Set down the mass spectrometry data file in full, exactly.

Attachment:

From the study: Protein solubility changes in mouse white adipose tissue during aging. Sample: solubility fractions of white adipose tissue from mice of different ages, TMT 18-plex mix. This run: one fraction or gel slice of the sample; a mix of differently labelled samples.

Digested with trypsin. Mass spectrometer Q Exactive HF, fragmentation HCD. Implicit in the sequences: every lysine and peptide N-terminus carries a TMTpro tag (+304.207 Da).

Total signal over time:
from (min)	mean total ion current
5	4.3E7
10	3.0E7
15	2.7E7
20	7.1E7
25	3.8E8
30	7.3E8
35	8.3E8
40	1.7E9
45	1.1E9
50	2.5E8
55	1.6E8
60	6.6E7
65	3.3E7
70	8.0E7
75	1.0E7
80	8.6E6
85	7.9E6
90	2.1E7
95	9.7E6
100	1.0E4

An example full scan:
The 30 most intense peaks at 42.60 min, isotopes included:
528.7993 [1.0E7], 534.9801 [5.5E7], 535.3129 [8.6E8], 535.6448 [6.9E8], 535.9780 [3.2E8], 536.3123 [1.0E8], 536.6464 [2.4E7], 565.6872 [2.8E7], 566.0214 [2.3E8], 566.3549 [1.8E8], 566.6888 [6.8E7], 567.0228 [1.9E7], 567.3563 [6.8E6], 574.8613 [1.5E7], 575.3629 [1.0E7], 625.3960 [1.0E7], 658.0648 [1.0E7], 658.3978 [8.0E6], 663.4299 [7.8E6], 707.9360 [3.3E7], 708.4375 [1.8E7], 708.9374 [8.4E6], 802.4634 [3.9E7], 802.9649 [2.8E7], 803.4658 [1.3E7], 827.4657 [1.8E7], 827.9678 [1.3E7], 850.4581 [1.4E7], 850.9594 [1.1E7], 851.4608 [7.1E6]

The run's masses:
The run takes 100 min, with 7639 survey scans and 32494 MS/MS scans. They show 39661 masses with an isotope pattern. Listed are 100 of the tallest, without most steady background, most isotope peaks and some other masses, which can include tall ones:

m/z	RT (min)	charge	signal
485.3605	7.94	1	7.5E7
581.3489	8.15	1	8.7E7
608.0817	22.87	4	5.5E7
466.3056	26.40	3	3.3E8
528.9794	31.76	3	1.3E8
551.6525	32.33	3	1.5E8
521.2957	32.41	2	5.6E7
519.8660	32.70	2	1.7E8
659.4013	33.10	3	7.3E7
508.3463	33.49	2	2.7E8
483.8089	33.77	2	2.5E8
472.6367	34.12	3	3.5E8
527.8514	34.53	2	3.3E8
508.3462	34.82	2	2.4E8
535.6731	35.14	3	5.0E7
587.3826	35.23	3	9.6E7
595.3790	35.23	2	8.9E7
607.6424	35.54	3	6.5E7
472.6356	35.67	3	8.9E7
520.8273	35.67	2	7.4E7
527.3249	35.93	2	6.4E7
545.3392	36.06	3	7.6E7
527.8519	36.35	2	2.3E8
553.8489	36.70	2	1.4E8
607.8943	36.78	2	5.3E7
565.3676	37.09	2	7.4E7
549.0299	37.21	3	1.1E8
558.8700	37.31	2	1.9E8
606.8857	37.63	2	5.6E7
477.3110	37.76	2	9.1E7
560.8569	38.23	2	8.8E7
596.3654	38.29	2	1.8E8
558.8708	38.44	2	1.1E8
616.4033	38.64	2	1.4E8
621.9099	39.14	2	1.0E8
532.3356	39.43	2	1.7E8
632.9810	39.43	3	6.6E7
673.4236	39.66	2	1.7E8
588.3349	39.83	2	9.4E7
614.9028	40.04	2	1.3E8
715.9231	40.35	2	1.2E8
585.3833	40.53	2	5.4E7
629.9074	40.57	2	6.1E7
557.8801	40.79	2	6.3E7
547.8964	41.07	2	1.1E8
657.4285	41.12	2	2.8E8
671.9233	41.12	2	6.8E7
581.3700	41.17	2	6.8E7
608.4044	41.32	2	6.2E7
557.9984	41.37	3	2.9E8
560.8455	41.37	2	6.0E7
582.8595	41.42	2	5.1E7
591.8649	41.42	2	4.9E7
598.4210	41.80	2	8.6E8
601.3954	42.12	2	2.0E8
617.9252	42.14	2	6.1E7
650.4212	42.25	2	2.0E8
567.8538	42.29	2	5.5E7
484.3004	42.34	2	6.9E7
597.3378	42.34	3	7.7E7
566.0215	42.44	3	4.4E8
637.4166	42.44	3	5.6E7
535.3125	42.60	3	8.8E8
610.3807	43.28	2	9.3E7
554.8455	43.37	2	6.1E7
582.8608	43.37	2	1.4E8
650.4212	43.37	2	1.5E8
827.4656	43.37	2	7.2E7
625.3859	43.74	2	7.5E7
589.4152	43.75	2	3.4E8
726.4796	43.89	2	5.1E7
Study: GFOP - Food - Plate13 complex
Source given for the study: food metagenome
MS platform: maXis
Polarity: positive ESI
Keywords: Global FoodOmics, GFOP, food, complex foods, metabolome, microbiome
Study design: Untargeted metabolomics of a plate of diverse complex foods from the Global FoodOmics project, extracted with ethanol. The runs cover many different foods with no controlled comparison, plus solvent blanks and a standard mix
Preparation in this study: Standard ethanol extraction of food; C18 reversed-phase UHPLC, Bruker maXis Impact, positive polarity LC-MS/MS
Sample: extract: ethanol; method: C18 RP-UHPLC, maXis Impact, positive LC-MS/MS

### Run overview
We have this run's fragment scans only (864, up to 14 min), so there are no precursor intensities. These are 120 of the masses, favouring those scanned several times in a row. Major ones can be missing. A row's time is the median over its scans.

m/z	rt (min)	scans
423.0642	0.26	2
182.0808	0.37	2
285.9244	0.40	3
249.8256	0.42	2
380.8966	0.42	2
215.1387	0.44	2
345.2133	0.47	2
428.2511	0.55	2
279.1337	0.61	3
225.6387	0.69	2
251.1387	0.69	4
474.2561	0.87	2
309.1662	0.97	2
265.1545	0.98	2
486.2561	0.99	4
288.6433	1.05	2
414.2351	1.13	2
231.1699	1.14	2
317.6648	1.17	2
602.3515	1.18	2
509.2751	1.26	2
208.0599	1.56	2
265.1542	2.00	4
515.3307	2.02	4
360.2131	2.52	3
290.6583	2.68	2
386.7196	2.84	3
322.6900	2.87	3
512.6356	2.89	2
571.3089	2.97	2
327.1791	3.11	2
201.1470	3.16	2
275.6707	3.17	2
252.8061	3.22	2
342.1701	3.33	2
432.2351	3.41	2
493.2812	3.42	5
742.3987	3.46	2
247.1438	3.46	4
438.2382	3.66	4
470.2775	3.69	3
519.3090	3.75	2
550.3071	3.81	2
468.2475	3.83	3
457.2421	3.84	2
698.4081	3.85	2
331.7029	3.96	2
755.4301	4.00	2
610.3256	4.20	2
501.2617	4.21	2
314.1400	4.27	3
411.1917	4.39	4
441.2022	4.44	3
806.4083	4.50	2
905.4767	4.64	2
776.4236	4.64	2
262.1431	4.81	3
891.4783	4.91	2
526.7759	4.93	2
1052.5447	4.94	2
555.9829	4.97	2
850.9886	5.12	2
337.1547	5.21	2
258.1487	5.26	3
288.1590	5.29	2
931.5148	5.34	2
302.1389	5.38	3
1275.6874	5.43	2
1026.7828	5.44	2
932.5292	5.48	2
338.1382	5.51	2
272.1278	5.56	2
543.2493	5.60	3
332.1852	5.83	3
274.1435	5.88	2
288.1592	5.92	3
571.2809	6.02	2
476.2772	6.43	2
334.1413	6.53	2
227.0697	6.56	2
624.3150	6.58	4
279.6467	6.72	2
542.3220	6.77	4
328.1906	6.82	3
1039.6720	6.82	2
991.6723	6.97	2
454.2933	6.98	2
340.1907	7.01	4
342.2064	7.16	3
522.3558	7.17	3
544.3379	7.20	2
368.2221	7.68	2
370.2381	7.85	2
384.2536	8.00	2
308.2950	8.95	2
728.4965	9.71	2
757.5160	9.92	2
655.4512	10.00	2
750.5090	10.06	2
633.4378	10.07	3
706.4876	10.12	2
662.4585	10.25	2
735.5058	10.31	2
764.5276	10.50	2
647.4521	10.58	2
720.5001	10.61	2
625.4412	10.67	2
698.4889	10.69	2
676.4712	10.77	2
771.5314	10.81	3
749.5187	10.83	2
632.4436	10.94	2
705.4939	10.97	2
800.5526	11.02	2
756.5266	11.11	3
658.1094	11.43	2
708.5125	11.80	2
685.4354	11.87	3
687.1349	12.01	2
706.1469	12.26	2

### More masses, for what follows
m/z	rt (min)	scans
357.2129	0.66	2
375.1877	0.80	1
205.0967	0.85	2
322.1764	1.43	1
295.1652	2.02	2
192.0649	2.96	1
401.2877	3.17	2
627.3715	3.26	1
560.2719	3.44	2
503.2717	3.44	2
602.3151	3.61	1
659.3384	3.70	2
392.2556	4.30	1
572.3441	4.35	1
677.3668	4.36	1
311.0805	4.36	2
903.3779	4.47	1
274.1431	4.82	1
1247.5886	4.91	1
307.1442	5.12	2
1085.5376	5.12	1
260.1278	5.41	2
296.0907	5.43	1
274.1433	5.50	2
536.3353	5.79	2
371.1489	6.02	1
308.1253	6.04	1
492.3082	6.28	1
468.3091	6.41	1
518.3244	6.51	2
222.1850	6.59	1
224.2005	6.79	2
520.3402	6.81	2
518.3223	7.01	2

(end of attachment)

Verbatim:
From the study: Protein solubility changes in mouse white adipose tissue during aging. Sample: solubility fractions of white adipose tissue from mice of different ages, TMT 18-plex mix. This run: one fraction or gel slice of the sample; a mix of differently labelled samples.

Digested with trypsin. Mass spectrometer Q Exactive HF, fragmentation HCD. Implicit in the sequences: every lysine and peptide N-terminus carries a TMTpro tag (+304.207 Da).

Total signal over time:
from (min)	mean total ion current
5	4.3E7
10	3.0E7
15	2.7E7
20	7.1E7
25	3.8E8
30	7.3E8
35	8.3E8
40	1.7E9
45	1.1E9
50	2.5E8
55	1.6E8
60	6.6E7
65	3.3E7
70	8.0E7
75	1.0E7
80	8.6E6
85	7.9E6
90	2.1E7
95	9.7E6
100	1.0E4

An example full scan:
The 30 most intense peaks at 42.60 min, isotopes included:
528.7993 [1.0E7], 534.9801 [5.5E7], 535.3129 [8.6E8], 535.6448 [6.9E8], 535.9780 [3.2E8], 536.3123 [1.0E8], 536.6464 [2.4E7], 565.6872 [2.8E7], 566.0214 [2.3E8], 566.3549 [1.8E8], 566.6888 [6.8E7], 567.0228 [1.9E7], 567.3563 [6.8E6], 574.8613 [1.5E7], 575.3629 [1.0E7], 625.3960 [1.0E7], 658.0648 [1.0E7], 658.3978 [8.0E6], 663.4299 [7.8E6], 707.9360 [3.3E7], 708.4375 [1.8E7], 708.9374 [8.4E6], 802.4634 [3.9E7], 802.9649 [2.8E7], 803.4658 [1.3E7], 827.4657 [1.8E7], 827.9678 [1.3E7], 850.4581 [1.4E7], 850.9594 [1.1E7], 851.4608 [7.1E6]

The run's masses:
The run takes 100 min, with 7639 survey scans and 32494 MS/MS scans. They show 39661 masses with an isotope pattern. Listed are 100 of the tallest, without most steady background, most isotope peaks and some other masses, which can include tall ones:

m/z	RT (min)	charge	signal
485.3605	7.94	1	7.5E7
581.3489	8.15	1	8.7E7
608.0817	22.87	4	5.5E7
466.3056	26.40	3	3.3E8
528.9794	31.76	3	1.3E8
551.6525	32.33	3	1.5E8
521.2957	32.41	2	5.6E7
519.8660	32.70	2	1.7E8
659.4013	33.10	3	7.3E7
508.3463	33.49	2	2.7E8
483.8089	33.77	2	2.5E8
472.6367	34.12	3	3.5E8
527.8514	34.53	2	3.3E8
508.3462	34.82	2	2.4E8
535.6731	35.14	3	5.0E7
587.3826	35.23	3	9.6E7
595.3790	35.23	2	8.9E7
607.6424	35.54	3	6.5E7
472.6356	35.67	3	8.9E7
520.8273	35.67	2	7.4E7
527.3249	35.93	2	6.4E7
545.3392	36.06	3	7.6E7
527.8519	36.35	2	2.3E8
553.8489	36.70	2	1.4E8
607.8943	36.78	2	5.3E7
565.3676	37.09	2	7.4E7
549.0299	37.21	3	1.1E8
558.8700	37.31	2	1.9E8
606.8857	37.63	2	5.6E7
477.3110	37.76	2	9.1E7
560.8569	38.23	2	8.8E7
596.3654	38.29	2	1.8E8
558.8708	38.44	2	1.1E8
616.4033	38.64	2	1.4E8
621.9099	39.14	2	1.0E8
532.3356	39.43	2	1.7E8
632.9810	39.43	3	6.6E7
673.4236	39.66	2	1.7E8
588.3349	39.83	2	9.4E7
614.9028	40.04	2	1.3E8
715.9231	40.35	2	1.2E8
585.3833	40.53	2	5.4E7
629.9074	40.57	2	6.1E7
557.8801	40.79	2	6.3E7
547.8964	41.07	2	1.1E8
657.4285	41.12	2	2.8E8
671.9233	41.12	2	6.8E7
581.3700	41.17	2	6.8E7
608.4044	41.32	2	6.2E7
557.9984	41.37	3	2.9E8
560.8455	41.37	2	6.0E7
582.8595	41.42	2	5.1E7
591.8649	41.42	2	4.9E7
598.4210	41.80	2	8.6E8
601.3954	42.12	2	2.0E8
617.9252	42.14	2	6.1E7
650.4212	42.25	2	2.0E8
567.8538	42.29	2	5.5E7
484.3004	42.34	2	6.9E7
597.3378	42.34	3	7.7E7
566.0215	42.44	3	4.4E8
637.4166	42.44	3	5.6E7
535.3125	42.60	3	8.8E8
610.3807	43.28	2	9.3E7
554.8455	43.37	2	6.1E7
582.8608	43.37	2	1.4E8
650.4212	43.37	2	1.5E8
827.4656	43.37	2	7.2E7
625.3859	43.74	2	7.5E7
589.4152	43.75	2	3.4E8
726.4796	43.89	2	5.1E7
Study: GFOP - Food - Plate13 complex
Source given for the study: food metagenome
MS platform: maXis
Polarity: positive ESI
Keywords: Global FoodOmics, GFOP, food, complex foods, metabolome, microbiome
Study design: Untargeted metabolomics of a plate of diverse complex foods from the Global FoodOmics project, extracted with ethanol. The runs cover many different foods with no controlled comparison, plus solvent blanks and a standard mix
Preparation in this study: Standard ethanol extraction of food; C18 reversed-phase UHPLC, Bruker maXis Impact, positive polarity LC-MS/MS
Sample: extract: ethanol; method: C18 RP-UHPLC, maXis Impact, positive LC-MS/MS

### Run overview
We have this run's fragment scans only (864, up to 14 min), so there are no precursor intensities. These are 120 of the masses, favouring those scanned several times in a row. Major ones can be missing. A row's time is the median over its scans.

m/z	rt (min)	scans
423.0642	0.26	2
182.0808	0.37	2
285.9244	0.40	3
249.8256	0.42	2
380.8966	0.42	2
215.1387	0.44	2
345.2133	0.47	2
428.2511	0.55	2
279.1337	0.61	3
225.6387	0.69	2
251.1387	0.69	4
474.2561	0.87	2
309.1662	0.97	2
265.1545	0.98	2
486.2561	0.99	4
288.6433	1.05	2
414.2351	1.13	2
231.1699	1.14	2
317.6648	1.17	2
602.3515	1.18	2
509.2751	1.26	2
208.0599	1.56	2
265.1542	2.00	4
515.3307	2.02	4
360.2131	2.52	3
290.6583	2.68	2
386.7196	2.84	3
322.6900	2.87	3
512.6356	2.89	2
571.3089	2.97	2
327.1791	3.11	2
201.1470	3.16	2
275.6707	3.17	2
252.8061	3.22	2
342.1701	3.33	2
432.2351	3.41	2
493.2812	3.42	5
742.3987	3.46	2
247.1438	3.46	4
438.2382	3.66	4
470.2775	3.69	3
519.3090	3.75	2
550.3071	3.81	2
468.2475	3.83	3
457.2421	3.84	2
698.4081	3.85	2
331.7029	3.96	2
755.4301	4.00	2
610.3256	4.20	2
501.2617	4.21	2
314.1400	4.27	3
411.1917	4.39	4
441.2022	4.44	3
806.4083	4.50	2
905.4767	4.64	2
776.4236	4.64	2
262.1431	4.81	3
891.4783	4.91	2
526.7759	4.93	2
1052.5447	4.94	2
555.9829	4.97	2
850.9886	5.12	2
337.1547	5.21	2
258.1487	5.26	3
288.1590	5.29	2
931.5148	5.34	2
302.1389	5.38	3
1275.6874	5.43	2
1026.7828	5.44	2
932.5292	5.48	2
338.1382	5.51	2
272.1278	5.56	2
543.2493	5.60	3
332.1852	5.83	3
274.1435	5.88	2
288.1592	5.92	3
571.2809	6.02	2
476.2772	6.43	2
334.1413	6.53	2
227.0697	6.56	2
624.3150	6.58	4
279.6467	6.72	2
542.3220	6.77	4
328.1906	6.82	3
1039.6720	6.82	2
991.6723	6.97	2
454.2933	6.98	2
340.1907	7.01	4
342.2064	7.16	3
522.3558	7.17	3
544.3379	7.20	2
368.2221	7.68	2
370.2381	7.85	2
384.2536	8.00	2
308.2950	8.95	2
728.4965	9.71	2
757.5160	9.92	2
655.4512	10.00	2
750.5090	10.06	2
633.4378	10.07	3
706.4876	10.12	2
662.4585	10.25	2
735.5058	10.31	2
764.5276	10.50	2
647.4521	10.58	2
720.5001	10.61	2
625.4412	10.67	2
698.4889	10.69	2
676.4712	10.77	2
771.5314	10.81	3
749.5187	10.83	2
632.4436	10.94	2
705.4939	10.97	2
800.5526	11.02	2
756.5266	11.11	3
658.1094	11.43	2
708.5125	11.80	2
685.4354	11.87	3
687.1349	12.01	2
706.1469	12.26	2

### More masses, for what follows
m/z	rt (min)	scans
357.2129	0.66	2
375.1877	0.80	1
205.0967	0.85	2
322.1764	1.43	1
295.1652	2.02	2
192.0649	2.96	1
401.2877	3.17	2
627.3715	3.26	1
560.2719	3.44	2
503.2717	3.44	2
602.3151	3.61	1
659.3384	3.70	2
392.2556	4.30	1
572.3441	4.35	1
677.3668	4.36	1
311.0805	4.36	2
903.3779	4.47	1
274.1431	4.82	1
1247.5886	4.91	1
307.1442	5.12	2
1085.5376	5.12	1
260.1278	5.41	2
296.0907	5.43	1
274.1433	5.50	2
536.3353	5.79	2
371.1489	6.02	1
308.1253	6.04	1
492.3082	6.28	1
468.3091	6.41	1
518.3244	6.51	2
222.1850	6.59	1
224.2005	6.79	2
520.3402	6.81	2
518.3223	7.01	2